3.1 Height, Backness, Roundedness

Like consonants, vowels are also determined by three factors. The first two factors are the spatial position of your tongue: height, how high or low it is and thus how ‘closed’ or ‘open’ the airflow channel is, and backness, how far toward the front or back of the mouth it is.

The tongue’s points of articulation for each vowel are arranged in a trapezoid shape from the side, which is why the IPA arranges them in that shape.

The third factor is roundedness: whether or not the lips are in a rounded position while a vowel is spoken. These rounded-unrounded pairs are shown together on the standard IPA vowel chart: the right-hand one in each pair is rounded.


3.2 Diphthongs

The IPA vowels shown so far are called monophthongs, but some of the most recognizable vowel sounds are actually two monophthongs slurred together. The tongue moves between the two monophthong’s positions in a single continuous motion. For example, the name of the letter ⟨A⟩ is pronounced /eɪ/.

Consider the oy sound words like toy: it’s a diphthong made from /ɔ/ and /ɪ/. The difference is subtle, but if you try it carefully you can actually feel your tongue moving forward while you say it.

4. Syllables

Syllables are units of speech that are smaller than words but larger than letters or segments. Many writing systems are built around the syllable unit, so understanding it in more detail is useful to understand speech and open new possibilities when constructing scripts.


4.1 Onset, Nucleus, Coda

Syllables are basically a consonant-vowel-consonant sandwich. At the core is a nucleus, which can be a single monophthong vowel or a diphthong. The nucleus can optionally be preceded by one or more consonants called the onset, and followed by one or more consonants called the coda. The onset and coda are collectively called the syllable margins.


*In casual speech, the coda in strengths might be pronounced as /ŋθs/ or even just /ŋs/.

The nucleus and coda are sometimes referred to as a unit called the rime, because it’s what makes words rhyme. Every word in ‘prime rhyme time slime climb’ has the same nucleus and coda: /pɹaım ɹaım taım slaım klaım/. ‘Rime’ is a rare variant of the word ‘rhyme’ and is used to distinguish the phonetic concept from the poetry concept.

There are also syllabic consonants: consonants that are used as a syllable nucleus. Examples include the /m/ in rhythm, the /n/ in button, and the /l/ in bottle.


4.2 Sonority

Consonants can’t be placed in syllable margins in a random order. Consonants have a property called sonority by which they’re ranked in a sonority hierarchy:

1Vowels (most sonorous)
2Semivowel approximantsw, j
3Liquid approximantsl, ɹ
4Nasalsm, n, ŋ
5Fricativesf, v, s, z, θ, ð, ʃ, ʒ, h
6Stops (least sonorous)p, b, t, d, k, g

This ranked order determines how most syllables are structured, which is called the sonority sequencing principle. The more sonorant a consonant is, the closer it can occur to the nucleus. You can pronounce flirt as a single syllable, but not lfitr—at least not without pronouncing the more sonorous outer consonants as syllabic consonants. All syllables are structured in a rising and falling arc of sonority:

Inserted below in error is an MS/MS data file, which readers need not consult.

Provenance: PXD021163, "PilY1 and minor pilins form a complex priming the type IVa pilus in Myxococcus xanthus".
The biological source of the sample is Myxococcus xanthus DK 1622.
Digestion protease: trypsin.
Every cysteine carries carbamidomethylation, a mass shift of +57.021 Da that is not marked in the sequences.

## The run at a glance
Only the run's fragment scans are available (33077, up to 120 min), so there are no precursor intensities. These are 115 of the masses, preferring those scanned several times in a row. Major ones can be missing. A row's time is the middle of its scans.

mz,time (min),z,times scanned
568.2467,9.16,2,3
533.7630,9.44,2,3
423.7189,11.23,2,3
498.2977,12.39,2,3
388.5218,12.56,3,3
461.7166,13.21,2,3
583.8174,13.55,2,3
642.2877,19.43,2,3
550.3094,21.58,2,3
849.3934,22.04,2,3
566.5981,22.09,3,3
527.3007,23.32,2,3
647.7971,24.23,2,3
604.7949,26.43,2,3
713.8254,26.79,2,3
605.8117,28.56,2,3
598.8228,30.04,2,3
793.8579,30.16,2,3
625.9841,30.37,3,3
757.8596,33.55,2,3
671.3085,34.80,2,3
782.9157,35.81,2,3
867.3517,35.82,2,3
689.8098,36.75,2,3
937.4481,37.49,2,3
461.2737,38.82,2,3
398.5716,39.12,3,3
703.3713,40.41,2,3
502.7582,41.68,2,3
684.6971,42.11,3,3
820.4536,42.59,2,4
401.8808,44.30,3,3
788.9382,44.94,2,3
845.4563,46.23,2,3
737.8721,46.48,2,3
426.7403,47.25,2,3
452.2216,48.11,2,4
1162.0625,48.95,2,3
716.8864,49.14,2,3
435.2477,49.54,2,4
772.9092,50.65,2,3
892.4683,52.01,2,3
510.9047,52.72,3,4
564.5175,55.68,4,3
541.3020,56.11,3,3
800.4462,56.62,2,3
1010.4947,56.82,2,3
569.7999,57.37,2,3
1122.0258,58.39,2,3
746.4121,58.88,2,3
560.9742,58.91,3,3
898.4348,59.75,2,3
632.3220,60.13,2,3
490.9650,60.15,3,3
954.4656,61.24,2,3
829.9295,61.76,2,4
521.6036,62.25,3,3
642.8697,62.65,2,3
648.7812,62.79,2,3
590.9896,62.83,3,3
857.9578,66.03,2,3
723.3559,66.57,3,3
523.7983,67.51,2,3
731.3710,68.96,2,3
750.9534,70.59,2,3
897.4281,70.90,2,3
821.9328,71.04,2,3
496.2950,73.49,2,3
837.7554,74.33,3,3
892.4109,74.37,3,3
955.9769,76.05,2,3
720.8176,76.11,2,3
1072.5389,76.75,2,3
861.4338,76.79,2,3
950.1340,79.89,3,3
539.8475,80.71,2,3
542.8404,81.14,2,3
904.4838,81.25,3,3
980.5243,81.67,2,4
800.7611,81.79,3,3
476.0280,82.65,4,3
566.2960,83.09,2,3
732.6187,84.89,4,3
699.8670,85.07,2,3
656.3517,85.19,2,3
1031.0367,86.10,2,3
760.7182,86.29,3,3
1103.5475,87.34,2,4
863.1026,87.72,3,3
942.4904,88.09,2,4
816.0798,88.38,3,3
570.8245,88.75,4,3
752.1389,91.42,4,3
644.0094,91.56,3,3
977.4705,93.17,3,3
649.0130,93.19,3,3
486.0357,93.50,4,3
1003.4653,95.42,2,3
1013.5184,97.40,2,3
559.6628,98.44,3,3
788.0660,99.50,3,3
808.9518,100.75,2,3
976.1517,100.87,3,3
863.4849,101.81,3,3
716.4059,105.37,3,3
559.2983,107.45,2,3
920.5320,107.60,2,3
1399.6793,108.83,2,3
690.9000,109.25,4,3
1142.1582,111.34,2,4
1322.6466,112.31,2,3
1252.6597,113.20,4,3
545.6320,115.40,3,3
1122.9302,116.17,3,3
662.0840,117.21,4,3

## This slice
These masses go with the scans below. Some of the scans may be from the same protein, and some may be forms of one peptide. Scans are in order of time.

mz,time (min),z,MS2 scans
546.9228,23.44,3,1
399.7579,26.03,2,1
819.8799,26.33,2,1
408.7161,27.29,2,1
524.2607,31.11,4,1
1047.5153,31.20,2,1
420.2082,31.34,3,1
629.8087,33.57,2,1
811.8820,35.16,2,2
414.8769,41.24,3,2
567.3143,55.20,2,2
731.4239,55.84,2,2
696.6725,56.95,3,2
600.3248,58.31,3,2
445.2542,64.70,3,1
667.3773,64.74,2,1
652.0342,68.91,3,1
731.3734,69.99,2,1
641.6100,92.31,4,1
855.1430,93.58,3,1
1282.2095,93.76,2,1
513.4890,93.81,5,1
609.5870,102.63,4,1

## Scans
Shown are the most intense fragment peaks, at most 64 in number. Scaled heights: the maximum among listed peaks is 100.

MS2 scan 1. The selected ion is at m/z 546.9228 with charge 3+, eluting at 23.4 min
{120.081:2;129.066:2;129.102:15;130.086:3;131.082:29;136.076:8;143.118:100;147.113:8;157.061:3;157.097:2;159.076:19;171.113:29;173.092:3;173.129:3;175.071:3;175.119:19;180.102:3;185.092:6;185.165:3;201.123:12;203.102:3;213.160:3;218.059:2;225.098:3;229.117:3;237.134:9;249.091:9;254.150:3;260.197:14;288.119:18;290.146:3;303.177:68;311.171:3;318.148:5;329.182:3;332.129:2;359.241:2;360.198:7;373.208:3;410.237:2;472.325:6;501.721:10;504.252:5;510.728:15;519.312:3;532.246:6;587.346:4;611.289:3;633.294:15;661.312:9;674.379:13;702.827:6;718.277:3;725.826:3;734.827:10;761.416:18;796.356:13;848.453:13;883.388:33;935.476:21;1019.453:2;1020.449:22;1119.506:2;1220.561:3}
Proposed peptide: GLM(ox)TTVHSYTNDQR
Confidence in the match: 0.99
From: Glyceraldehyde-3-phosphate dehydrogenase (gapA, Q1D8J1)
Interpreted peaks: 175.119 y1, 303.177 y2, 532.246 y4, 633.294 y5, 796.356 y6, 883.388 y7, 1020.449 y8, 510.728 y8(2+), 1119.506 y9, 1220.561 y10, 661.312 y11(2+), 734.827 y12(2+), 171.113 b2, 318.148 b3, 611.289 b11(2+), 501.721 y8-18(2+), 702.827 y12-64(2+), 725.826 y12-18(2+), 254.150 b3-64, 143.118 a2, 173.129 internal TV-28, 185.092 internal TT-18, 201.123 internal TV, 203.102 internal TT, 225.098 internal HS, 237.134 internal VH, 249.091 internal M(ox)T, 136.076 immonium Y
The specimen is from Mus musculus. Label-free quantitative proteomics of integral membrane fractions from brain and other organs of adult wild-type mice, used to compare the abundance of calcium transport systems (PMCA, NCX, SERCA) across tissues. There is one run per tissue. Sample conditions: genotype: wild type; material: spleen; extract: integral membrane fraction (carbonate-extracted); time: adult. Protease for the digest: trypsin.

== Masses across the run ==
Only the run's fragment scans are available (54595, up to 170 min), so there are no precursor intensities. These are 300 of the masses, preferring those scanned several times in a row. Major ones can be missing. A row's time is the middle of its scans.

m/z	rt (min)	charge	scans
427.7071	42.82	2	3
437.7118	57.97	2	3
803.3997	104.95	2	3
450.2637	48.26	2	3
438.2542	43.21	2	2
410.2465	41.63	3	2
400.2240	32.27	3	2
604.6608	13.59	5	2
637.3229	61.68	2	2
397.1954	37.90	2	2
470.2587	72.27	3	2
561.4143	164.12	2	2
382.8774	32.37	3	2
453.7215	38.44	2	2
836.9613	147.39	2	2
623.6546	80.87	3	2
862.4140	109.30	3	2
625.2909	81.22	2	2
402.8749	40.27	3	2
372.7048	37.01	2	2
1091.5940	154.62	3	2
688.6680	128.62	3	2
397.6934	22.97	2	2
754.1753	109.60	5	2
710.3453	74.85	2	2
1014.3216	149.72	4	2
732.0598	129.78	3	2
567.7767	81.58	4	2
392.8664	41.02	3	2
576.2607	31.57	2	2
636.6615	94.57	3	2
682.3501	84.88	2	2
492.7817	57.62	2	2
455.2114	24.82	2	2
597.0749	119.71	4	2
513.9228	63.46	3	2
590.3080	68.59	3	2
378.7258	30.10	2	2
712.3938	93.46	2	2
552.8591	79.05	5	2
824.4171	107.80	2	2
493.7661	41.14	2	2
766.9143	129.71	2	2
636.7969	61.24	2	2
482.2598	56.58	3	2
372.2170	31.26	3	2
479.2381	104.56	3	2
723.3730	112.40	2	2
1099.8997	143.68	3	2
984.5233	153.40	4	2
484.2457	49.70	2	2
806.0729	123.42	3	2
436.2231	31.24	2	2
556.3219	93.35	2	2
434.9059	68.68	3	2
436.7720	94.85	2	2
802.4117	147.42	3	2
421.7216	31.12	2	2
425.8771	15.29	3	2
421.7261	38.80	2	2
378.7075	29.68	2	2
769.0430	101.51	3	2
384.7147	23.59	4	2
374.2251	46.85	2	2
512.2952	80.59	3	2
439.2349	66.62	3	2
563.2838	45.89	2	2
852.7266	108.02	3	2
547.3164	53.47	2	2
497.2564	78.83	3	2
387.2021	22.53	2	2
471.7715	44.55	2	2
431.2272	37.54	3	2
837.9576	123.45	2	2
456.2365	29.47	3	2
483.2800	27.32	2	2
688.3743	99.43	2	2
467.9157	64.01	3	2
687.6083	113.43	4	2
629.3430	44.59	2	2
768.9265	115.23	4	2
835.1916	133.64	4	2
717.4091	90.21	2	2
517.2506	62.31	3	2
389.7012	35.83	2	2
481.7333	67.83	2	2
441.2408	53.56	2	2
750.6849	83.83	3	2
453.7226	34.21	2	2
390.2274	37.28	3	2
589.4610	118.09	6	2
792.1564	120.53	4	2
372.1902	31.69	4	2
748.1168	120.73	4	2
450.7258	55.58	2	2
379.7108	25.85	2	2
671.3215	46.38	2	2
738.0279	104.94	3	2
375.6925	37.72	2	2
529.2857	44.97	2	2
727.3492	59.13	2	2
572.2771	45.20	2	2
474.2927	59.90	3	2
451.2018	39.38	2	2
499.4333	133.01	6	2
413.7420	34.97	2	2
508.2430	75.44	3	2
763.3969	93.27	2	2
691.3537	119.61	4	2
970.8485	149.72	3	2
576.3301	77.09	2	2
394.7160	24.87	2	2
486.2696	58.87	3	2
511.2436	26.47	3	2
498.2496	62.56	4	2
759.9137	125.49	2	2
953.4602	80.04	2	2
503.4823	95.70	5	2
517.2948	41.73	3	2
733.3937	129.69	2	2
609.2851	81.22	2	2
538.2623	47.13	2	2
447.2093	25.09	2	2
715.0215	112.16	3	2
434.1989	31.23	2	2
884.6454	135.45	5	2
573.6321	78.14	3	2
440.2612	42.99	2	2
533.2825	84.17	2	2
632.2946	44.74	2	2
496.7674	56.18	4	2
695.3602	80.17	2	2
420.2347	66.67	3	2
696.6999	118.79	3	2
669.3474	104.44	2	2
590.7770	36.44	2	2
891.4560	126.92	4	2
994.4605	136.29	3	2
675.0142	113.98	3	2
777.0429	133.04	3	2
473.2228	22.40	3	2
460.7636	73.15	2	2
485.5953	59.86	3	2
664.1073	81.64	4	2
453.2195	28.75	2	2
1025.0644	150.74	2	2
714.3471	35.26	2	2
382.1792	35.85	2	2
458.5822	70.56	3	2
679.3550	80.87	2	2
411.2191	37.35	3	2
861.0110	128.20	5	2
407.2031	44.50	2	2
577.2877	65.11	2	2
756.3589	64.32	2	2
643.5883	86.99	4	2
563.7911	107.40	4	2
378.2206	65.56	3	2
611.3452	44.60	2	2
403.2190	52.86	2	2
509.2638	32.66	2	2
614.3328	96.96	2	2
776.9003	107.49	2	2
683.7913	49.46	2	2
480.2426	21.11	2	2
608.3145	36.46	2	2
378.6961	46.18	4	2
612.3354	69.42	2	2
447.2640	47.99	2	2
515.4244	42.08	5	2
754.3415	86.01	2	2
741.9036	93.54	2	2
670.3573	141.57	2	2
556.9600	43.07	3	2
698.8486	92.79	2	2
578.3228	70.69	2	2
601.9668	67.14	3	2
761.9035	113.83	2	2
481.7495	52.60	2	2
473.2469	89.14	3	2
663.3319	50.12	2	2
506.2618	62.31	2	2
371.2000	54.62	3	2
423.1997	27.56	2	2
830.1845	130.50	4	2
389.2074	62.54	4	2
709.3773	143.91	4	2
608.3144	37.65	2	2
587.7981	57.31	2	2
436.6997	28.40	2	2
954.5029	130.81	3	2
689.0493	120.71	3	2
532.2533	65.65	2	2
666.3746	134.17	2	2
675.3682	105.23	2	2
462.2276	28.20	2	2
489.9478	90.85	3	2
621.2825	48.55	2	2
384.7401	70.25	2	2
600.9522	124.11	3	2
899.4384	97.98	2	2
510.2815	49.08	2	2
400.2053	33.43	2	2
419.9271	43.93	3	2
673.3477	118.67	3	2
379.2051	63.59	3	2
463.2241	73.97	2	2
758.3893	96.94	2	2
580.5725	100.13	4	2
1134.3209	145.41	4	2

Well, not all syllables follow this pattern. There are some exceptions:

  • Sonority plateaus are when there are consecutive consonants with the same sonority, like the fricatives in the onset of sphere /sfɪɹ/ or the stops in the coda of act /akt/.
  • Sonority reversals are exceptions to the sonority sequencing principle, when a less-sonorous consonant is closer to the nucleus than an adjacent more-sonorous consonant. In English and other languages, this is particularly common with sibilant-plosive combinations.


4.3 Phonotactics

The sonority sequencing principle isn’t the only constraint on syllable structure. Every language has its own phonotactics.

Phonotactics basically means which sound combinations are allowed in a language. In English, most individual consonants can be in the onset or coda, but /ʒ, ŋ/ can’t be in onsets and /h/ can’t be in codas. In Chinese, Hebrew, Swahili, and other languages though, /ŋ/ can be used in a syllable onset.

English is called a (C)(C)(C)V(C)(C)(C)(C)(C) or (C)3V(C)5 language, which means that its syllable structure has an obligatory vowel nucleus and up to three consonants in the onset and up to five in the coda. No real word uses this full range, but strengths /stɹεŋkθs/ comes close. An example of a five-consonant coda is angsts /æŋksts/.

Phonotactic structures can be represented with diagrams. The one below shows the five possible combinations of three-consonant onsets allowed in English. The two-consonant onset diagram has 26 possible combinations.

Some languages are restricted in how many consonants are allowed in the onsets and codas. Japanese, for example, has much more restrictive phonotactics, which means simpler syllables. Japanese is (C)V(N), which means it only allows one consonant in a syllable onset—with the exception of the affricates /tʃ/, /dʒ/, and /ts/—and /n/ is the only consonant that can occur in a coda.

This page simplifies some details about IPA: you can visit Wikipedia to expand your understanding further.

English spelling is notoriously not phonetically accurate, and the letterforms of the Roman alphabet obscure many relationships between similar sounds. Without a knowledge of phonetics and sound relationships, your constructed scripts would likely inherit these biases.